“Like many of us, I had relatives killed in the Holocaust, and there were those, Gentiles in particular, who stood up for us and did their bit to save Jewish people in their moment of need

“So my whole engagement in Ukraine isn’t a one-off, it’s part of the continuum for me of the work I’ve done in Rwanda. You will know that during the Second World War there were more Jews killed in Ukraine —as a percentage of the population — than almost anywhere. But notwithstanding that history, I felt a huge imperative to go in — because it is not the fault of the next generation for what they are  undergoing. They are facing this aggressor, who in my opinion is Stalin Mark Two, creating massive atrocities there. I went to Bucha, just outside Kyev, and there is a mass grave with 412 people there”.

On the second day of the war, in February, Newmark made contact with a Latvian friend who has a bus company and was moving people away from the Polish/Ukrainian border towards Germany, France, or Latvia. Newmark, who was in Rwanda doing a doctorate on education in the country, said: “I’d just finished my field research and was going to take a break. But instead I joined my friend in Poland in the first week of the war and we began busing people from the refugee camps to Paris, Luxembourg and Riga.”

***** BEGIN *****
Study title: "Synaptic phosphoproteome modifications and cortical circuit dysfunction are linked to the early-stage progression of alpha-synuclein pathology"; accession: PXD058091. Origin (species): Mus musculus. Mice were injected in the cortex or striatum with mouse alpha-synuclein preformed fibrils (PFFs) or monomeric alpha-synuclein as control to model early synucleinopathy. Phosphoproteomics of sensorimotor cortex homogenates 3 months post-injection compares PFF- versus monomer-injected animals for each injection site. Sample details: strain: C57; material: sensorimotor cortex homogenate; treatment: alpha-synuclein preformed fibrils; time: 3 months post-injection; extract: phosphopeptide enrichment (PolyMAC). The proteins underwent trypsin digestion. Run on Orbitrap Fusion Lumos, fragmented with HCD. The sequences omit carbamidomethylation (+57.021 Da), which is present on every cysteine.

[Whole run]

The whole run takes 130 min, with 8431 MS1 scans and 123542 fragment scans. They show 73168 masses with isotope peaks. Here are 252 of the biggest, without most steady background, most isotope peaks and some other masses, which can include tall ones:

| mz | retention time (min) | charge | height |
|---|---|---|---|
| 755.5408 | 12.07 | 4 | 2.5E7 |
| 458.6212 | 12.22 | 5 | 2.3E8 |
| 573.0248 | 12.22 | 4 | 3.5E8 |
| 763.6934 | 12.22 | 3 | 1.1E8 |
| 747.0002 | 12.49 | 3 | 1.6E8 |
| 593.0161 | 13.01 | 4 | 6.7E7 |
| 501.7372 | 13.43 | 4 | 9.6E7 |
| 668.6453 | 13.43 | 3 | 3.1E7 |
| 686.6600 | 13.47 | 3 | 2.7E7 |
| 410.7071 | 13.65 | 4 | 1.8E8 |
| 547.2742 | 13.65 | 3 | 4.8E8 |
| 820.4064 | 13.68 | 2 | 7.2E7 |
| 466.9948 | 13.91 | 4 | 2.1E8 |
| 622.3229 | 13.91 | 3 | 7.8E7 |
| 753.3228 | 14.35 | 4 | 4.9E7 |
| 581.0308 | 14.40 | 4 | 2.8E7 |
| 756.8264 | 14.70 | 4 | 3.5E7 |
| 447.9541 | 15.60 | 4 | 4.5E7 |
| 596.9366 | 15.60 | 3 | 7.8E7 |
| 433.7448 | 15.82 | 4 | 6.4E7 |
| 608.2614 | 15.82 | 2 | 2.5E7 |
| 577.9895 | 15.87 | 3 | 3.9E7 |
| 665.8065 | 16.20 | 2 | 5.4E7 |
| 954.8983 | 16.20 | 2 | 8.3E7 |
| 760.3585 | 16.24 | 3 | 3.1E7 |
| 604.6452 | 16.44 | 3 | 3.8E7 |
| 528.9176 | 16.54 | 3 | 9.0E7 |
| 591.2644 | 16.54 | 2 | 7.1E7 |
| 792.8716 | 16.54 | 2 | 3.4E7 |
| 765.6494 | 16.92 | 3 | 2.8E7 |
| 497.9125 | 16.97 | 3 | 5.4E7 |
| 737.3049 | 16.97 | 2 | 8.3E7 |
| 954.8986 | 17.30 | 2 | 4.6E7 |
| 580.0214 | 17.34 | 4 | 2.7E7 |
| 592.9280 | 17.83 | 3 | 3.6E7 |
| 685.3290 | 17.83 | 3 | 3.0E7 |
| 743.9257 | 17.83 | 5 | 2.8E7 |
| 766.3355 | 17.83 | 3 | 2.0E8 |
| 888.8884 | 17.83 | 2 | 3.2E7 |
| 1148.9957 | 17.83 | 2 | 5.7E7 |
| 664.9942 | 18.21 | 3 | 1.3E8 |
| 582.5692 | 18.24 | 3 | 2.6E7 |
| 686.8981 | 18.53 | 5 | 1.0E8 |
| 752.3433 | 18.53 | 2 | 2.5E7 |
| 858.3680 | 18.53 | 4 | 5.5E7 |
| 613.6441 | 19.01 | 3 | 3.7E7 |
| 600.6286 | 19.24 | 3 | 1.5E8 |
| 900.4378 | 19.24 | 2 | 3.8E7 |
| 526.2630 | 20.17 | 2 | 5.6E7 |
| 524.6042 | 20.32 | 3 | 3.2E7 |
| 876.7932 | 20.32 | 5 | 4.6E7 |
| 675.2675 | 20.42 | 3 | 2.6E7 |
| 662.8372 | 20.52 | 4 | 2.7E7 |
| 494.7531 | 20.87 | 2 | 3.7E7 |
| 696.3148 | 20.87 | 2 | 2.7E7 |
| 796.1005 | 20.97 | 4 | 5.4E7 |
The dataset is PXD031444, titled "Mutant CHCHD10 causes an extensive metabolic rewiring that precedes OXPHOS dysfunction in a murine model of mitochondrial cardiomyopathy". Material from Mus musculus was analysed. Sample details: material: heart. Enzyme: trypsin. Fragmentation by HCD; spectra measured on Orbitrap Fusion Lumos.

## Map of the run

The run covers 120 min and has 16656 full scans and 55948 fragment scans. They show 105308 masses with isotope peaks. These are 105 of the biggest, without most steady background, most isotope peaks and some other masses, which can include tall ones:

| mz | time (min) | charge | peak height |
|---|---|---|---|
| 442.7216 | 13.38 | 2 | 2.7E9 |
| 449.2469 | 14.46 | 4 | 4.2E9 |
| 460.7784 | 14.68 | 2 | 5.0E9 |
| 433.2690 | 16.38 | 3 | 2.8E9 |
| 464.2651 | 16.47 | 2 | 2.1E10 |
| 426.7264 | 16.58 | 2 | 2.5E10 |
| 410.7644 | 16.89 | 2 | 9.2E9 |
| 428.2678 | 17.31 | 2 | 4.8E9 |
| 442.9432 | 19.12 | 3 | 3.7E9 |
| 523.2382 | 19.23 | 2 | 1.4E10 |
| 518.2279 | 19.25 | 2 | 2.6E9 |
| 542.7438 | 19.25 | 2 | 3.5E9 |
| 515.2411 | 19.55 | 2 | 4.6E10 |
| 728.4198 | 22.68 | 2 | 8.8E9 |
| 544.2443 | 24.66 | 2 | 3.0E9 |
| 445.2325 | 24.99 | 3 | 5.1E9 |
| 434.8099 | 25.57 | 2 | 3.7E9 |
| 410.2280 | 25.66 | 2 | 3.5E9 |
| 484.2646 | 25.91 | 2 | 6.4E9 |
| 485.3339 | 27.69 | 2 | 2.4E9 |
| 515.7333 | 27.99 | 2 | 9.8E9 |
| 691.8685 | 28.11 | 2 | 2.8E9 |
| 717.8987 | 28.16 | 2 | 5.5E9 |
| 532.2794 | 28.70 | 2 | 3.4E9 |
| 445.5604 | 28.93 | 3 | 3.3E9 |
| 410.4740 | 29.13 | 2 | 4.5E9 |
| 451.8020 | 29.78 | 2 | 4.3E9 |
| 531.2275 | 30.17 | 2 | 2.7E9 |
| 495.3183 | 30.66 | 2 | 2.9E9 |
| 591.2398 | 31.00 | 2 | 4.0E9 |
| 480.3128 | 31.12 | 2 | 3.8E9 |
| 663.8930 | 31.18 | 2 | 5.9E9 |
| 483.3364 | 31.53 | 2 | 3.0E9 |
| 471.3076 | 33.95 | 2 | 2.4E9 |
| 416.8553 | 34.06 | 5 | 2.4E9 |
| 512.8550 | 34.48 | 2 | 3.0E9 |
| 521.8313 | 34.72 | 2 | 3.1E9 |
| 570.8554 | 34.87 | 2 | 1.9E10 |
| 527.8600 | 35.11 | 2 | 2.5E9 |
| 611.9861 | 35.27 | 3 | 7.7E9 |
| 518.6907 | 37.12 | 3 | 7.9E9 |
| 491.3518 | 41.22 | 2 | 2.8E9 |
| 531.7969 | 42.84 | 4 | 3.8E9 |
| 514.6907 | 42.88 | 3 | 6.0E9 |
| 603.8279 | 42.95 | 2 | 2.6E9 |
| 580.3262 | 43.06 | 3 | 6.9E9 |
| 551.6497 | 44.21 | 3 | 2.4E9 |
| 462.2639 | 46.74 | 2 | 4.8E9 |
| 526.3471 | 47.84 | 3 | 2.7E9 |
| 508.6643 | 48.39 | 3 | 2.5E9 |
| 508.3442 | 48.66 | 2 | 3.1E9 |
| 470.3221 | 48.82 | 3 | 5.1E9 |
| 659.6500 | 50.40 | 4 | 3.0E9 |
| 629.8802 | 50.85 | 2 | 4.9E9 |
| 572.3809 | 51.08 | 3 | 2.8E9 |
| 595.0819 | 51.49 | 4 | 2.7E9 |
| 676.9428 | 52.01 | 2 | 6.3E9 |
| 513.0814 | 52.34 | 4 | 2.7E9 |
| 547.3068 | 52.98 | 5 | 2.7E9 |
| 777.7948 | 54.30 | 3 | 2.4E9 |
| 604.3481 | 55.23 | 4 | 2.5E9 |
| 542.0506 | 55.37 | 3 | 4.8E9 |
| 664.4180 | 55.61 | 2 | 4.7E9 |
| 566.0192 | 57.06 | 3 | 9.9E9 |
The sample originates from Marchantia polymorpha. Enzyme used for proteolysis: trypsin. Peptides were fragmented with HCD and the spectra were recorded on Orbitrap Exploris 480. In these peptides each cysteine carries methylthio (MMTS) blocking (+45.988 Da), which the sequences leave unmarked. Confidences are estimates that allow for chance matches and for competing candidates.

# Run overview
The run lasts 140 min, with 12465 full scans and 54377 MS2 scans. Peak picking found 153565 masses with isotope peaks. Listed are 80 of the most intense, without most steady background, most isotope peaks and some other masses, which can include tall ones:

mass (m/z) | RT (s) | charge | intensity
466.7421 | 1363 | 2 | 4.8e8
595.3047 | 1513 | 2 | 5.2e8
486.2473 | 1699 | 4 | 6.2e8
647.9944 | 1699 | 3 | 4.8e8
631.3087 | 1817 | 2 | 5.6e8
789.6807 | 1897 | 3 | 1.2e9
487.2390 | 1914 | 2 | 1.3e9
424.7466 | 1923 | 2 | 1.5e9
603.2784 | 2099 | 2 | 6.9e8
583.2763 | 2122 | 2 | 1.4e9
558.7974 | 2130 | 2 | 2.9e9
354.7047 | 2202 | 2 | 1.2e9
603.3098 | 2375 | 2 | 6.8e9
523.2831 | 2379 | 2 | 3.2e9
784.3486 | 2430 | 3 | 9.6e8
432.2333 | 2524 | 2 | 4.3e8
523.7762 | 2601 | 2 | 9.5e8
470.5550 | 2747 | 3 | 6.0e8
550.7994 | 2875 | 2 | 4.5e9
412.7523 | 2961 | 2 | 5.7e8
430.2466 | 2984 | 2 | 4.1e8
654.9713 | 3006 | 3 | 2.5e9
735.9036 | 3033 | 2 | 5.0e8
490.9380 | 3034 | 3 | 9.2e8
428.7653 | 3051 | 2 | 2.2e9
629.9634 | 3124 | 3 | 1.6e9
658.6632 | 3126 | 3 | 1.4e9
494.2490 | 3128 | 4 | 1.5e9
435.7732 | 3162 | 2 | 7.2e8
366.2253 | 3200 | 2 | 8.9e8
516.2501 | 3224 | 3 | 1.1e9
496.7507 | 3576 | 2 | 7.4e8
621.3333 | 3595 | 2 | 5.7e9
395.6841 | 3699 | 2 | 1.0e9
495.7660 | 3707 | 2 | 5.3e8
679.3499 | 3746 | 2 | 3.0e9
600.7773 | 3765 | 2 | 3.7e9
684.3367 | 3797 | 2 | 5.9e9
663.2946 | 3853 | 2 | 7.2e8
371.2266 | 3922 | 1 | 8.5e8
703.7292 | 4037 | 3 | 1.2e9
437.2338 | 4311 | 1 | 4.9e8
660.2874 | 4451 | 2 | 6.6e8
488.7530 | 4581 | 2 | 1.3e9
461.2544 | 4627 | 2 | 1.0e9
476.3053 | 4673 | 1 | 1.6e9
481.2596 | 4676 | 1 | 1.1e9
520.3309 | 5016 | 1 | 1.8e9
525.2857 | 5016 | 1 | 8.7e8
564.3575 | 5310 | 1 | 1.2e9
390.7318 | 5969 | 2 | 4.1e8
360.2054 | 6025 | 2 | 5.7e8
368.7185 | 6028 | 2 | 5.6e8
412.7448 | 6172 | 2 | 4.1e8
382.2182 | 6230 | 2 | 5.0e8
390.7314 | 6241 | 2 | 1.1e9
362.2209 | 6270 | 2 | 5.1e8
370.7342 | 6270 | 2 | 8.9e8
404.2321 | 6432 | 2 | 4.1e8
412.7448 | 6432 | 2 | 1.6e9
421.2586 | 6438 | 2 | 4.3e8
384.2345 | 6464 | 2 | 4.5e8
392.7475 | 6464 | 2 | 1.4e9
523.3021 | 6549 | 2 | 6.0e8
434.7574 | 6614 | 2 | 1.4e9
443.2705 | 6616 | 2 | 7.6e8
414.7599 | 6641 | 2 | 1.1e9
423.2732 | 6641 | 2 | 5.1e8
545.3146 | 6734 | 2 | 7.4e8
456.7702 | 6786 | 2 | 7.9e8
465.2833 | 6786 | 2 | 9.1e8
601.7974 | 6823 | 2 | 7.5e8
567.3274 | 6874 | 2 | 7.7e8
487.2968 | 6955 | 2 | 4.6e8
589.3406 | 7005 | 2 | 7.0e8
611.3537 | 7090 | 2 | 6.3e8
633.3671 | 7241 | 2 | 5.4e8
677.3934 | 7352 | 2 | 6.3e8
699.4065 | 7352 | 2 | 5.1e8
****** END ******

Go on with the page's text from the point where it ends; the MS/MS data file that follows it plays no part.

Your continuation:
After a couple of weeks the areas started to empty and so Newmark suggested going into Ukraine directly to see if they could help. “We brought three buses into Ukraine from Lithuania and were busing people from Lviv and Kyev. Then we moved further east to rescue people who had come from Mariupol”.

Newmark and his friend offered their services for free; people were initially grateful, but as the war moved to the east, Ukrainians grew “very suspicious” and feared that the free buses were actually transporting them to Russia. Newmark had, up to this point, been directing operations remotely while his Russian-speaking partner was on site. But the local nervousness drove Newmark to go out to Ukraine himself, promoting himself as a British helper.

“We brought three buses into Ukraine from Lithuania and were busing people from Lviv and Kyev. Then we moved further east to rescue people who had come from Mariupol”.